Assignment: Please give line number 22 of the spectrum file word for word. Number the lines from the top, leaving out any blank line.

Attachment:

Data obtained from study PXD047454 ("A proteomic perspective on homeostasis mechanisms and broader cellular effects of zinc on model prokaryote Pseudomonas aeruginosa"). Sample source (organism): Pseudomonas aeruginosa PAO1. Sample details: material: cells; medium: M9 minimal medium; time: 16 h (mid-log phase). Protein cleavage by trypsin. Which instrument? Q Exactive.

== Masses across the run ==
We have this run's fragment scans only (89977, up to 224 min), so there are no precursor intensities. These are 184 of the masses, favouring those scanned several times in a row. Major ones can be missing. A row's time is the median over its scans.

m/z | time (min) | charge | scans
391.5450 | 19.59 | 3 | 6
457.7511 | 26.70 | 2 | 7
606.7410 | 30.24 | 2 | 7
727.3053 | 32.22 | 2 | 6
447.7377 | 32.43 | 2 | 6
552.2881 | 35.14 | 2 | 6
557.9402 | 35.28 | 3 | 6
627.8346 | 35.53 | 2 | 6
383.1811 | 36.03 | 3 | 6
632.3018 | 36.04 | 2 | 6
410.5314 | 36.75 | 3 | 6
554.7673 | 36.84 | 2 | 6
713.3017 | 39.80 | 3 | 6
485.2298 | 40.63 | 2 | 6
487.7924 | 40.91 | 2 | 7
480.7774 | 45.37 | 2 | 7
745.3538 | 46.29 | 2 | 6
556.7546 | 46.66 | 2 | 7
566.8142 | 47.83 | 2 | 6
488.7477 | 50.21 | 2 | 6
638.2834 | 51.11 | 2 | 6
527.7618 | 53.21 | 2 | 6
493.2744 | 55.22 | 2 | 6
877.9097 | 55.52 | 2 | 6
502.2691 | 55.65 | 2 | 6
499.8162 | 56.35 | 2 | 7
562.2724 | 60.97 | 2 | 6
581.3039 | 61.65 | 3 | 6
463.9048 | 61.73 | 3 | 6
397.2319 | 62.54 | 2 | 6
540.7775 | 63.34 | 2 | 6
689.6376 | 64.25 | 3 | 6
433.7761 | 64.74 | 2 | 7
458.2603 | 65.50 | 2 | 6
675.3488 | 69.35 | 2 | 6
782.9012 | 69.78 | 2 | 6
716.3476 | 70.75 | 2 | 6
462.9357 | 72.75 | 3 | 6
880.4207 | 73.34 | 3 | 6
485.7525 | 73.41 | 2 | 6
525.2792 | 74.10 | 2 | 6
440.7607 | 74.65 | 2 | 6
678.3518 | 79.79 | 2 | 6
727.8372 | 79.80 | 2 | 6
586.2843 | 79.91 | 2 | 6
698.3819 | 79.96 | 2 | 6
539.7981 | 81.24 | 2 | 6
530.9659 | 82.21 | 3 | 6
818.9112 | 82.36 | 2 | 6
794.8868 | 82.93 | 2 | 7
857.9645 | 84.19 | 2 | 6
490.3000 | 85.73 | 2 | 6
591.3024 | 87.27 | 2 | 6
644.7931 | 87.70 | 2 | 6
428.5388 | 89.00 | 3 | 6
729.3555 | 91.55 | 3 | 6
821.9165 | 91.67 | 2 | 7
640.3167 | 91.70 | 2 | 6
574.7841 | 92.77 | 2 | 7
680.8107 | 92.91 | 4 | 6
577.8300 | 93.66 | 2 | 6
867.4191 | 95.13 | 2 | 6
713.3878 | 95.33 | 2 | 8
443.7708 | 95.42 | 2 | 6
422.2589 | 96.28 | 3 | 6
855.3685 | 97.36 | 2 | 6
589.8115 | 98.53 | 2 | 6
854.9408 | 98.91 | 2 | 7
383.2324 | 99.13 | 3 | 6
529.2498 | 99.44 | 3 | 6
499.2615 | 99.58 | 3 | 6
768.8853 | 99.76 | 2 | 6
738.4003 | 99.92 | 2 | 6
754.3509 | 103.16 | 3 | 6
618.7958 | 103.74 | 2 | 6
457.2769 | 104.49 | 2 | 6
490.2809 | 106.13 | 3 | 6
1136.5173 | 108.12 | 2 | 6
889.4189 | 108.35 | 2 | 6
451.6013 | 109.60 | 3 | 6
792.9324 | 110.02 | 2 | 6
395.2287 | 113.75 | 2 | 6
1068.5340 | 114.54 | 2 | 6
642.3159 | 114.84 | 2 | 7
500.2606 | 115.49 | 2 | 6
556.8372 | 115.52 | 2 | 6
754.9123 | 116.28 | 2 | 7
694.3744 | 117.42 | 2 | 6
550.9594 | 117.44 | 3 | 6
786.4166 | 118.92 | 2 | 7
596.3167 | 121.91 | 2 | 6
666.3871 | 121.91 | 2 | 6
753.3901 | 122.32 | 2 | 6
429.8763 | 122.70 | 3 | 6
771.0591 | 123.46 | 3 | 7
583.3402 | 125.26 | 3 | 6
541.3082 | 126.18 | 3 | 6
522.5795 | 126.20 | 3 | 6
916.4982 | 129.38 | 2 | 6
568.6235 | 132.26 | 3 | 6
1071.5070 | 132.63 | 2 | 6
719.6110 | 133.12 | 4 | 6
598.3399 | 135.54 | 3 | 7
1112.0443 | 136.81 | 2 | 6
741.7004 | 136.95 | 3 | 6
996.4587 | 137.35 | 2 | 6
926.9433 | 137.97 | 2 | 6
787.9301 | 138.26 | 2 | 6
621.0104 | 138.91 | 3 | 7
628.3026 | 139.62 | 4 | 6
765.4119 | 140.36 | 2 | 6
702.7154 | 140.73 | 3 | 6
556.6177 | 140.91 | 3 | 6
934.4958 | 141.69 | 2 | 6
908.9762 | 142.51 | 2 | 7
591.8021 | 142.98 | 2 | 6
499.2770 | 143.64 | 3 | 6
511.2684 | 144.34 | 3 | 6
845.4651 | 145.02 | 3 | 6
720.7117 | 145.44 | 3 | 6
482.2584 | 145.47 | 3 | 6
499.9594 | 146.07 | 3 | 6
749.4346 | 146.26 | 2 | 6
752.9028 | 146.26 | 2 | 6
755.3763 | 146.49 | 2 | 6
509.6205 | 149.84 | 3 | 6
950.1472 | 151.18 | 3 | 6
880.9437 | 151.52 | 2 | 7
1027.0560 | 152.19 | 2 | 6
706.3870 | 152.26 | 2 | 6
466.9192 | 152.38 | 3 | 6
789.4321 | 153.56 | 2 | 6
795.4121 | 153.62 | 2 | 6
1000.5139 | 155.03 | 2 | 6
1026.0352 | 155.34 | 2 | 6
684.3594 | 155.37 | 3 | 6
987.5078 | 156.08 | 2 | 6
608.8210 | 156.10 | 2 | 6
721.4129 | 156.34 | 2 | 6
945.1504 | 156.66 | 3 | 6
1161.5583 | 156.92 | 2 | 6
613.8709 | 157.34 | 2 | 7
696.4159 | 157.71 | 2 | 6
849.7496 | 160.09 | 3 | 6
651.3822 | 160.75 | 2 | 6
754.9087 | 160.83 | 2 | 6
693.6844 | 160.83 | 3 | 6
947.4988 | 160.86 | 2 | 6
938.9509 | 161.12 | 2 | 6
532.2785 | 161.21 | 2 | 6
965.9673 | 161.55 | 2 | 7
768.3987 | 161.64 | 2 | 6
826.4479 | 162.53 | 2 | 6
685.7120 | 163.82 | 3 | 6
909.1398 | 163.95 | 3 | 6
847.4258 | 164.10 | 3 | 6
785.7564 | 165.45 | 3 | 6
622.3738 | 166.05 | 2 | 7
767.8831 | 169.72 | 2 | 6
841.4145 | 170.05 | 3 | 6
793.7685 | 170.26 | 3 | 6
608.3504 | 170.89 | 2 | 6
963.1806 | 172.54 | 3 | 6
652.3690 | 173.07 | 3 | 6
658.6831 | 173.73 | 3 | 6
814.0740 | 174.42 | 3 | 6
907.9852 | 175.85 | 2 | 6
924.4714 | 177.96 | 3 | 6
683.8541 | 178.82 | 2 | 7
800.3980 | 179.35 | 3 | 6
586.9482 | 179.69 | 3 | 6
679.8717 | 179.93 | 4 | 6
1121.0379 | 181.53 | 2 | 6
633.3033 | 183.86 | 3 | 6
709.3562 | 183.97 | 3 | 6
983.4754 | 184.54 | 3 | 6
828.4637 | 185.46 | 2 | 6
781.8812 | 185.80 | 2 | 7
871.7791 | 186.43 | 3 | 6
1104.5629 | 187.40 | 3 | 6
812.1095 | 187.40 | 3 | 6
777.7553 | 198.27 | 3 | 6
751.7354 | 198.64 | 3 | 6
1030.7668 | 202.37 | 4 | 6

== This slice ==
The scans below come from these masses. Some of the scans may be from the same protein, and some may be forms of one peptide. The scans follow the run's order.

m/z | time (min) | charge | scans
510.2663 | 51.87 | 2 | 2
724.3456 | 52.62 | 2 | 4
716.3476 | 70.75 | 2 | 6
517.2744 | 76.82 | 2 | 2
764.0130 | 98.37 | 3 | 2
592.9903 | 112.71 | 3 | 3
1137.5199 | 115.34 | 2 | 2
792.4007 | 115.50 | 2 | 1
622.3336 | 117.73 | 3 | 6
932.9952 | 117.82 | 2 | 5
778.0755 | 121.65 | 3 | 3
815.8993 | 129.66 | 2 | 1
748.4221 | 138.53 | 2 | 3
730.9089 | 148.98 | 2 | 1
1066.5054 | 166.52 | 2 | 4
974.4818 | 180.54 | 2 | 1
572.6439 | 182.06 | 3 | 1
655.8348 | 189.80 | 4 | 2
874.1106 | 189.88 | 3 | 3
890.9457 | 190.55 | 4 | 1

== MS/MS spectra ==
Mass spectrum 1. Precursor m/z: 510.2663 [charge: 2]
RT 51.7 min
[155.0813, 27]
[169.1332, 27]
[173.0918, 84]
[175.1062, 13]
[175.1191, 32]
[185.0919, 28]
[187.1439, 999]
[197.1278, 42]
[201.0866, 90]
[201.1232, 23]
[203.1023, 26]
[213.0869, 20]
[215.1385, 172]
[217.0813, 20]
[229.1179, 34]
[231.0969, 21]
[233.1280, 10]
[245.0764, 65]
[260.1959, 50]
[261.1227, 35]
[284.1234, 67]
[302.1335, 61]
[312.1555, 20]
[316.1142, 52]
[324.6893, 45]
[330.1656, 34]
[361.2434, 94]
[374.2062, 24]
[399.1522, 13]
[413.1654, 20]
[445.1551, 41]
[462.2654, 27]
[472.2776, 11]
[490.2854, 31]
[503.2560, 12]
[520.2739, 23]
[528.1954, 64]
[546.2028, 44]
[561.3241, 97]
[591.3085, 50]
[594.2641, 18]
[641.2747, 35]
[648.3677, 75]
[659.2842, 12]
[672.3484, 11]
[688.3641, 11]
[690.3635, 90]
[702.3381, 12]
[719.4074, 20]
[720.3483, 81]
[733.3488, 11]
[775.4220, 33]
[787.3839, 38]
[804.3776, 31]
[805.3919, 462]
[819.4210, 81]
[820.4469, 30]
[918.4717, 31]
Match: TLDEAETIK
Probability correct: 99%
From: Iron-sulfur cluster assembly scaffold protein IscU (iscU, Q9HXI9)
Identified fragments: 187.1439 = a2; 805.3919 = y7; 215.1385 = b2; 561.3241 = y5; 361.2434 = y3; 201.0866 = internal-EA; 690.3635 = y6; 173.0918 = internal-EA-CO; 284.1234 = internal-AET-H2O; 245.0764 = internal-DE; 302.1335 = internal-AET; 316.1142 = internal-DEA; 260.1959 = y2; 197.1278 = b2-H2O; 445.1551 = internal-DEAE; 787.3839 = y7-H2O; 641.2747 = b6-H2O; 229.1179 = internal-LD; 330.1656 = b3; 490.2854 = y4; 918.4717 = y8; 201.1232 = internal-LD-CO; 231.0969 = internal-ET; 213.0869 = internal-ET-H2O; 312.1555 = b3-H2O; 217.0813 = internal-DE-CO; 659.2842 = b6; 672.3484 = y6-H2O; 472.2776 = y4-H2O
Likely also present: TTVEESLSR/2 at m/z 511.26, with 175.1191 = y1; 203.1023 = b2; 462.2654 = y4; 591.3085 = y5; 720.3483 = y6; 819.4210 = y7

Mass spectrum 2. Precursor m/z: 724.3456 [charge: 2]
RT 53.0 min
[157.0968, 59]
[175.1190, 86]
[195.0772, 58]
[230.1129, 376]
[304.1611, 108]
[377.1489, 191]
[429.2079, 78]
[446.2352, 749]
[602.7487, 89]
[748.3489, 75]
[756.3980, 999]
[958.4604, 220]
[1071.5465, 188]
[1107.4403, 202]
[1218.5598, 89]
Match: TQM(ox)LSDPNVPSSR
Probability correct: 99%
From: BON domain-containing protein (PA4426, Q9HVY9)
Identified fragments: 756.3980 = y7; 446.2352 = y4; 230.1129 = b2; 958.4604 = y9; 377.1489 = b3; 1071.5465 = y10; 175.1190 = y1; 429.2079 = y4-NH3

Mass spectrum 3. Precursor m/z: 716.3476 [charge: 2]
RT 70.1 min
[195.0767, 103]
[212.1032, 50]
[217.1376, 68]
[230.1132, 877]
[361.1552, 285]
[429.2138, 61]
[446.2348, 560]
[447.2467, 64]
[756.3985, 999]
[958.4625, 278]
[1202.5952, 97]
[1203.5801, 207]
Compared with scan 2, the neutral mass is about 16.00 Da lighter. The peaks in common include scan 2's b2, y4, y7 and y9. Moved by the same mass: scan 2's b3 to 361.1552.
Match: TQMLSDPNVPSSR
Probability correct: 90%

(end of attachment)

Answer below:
556.7546 | 46.66 | 2 | 7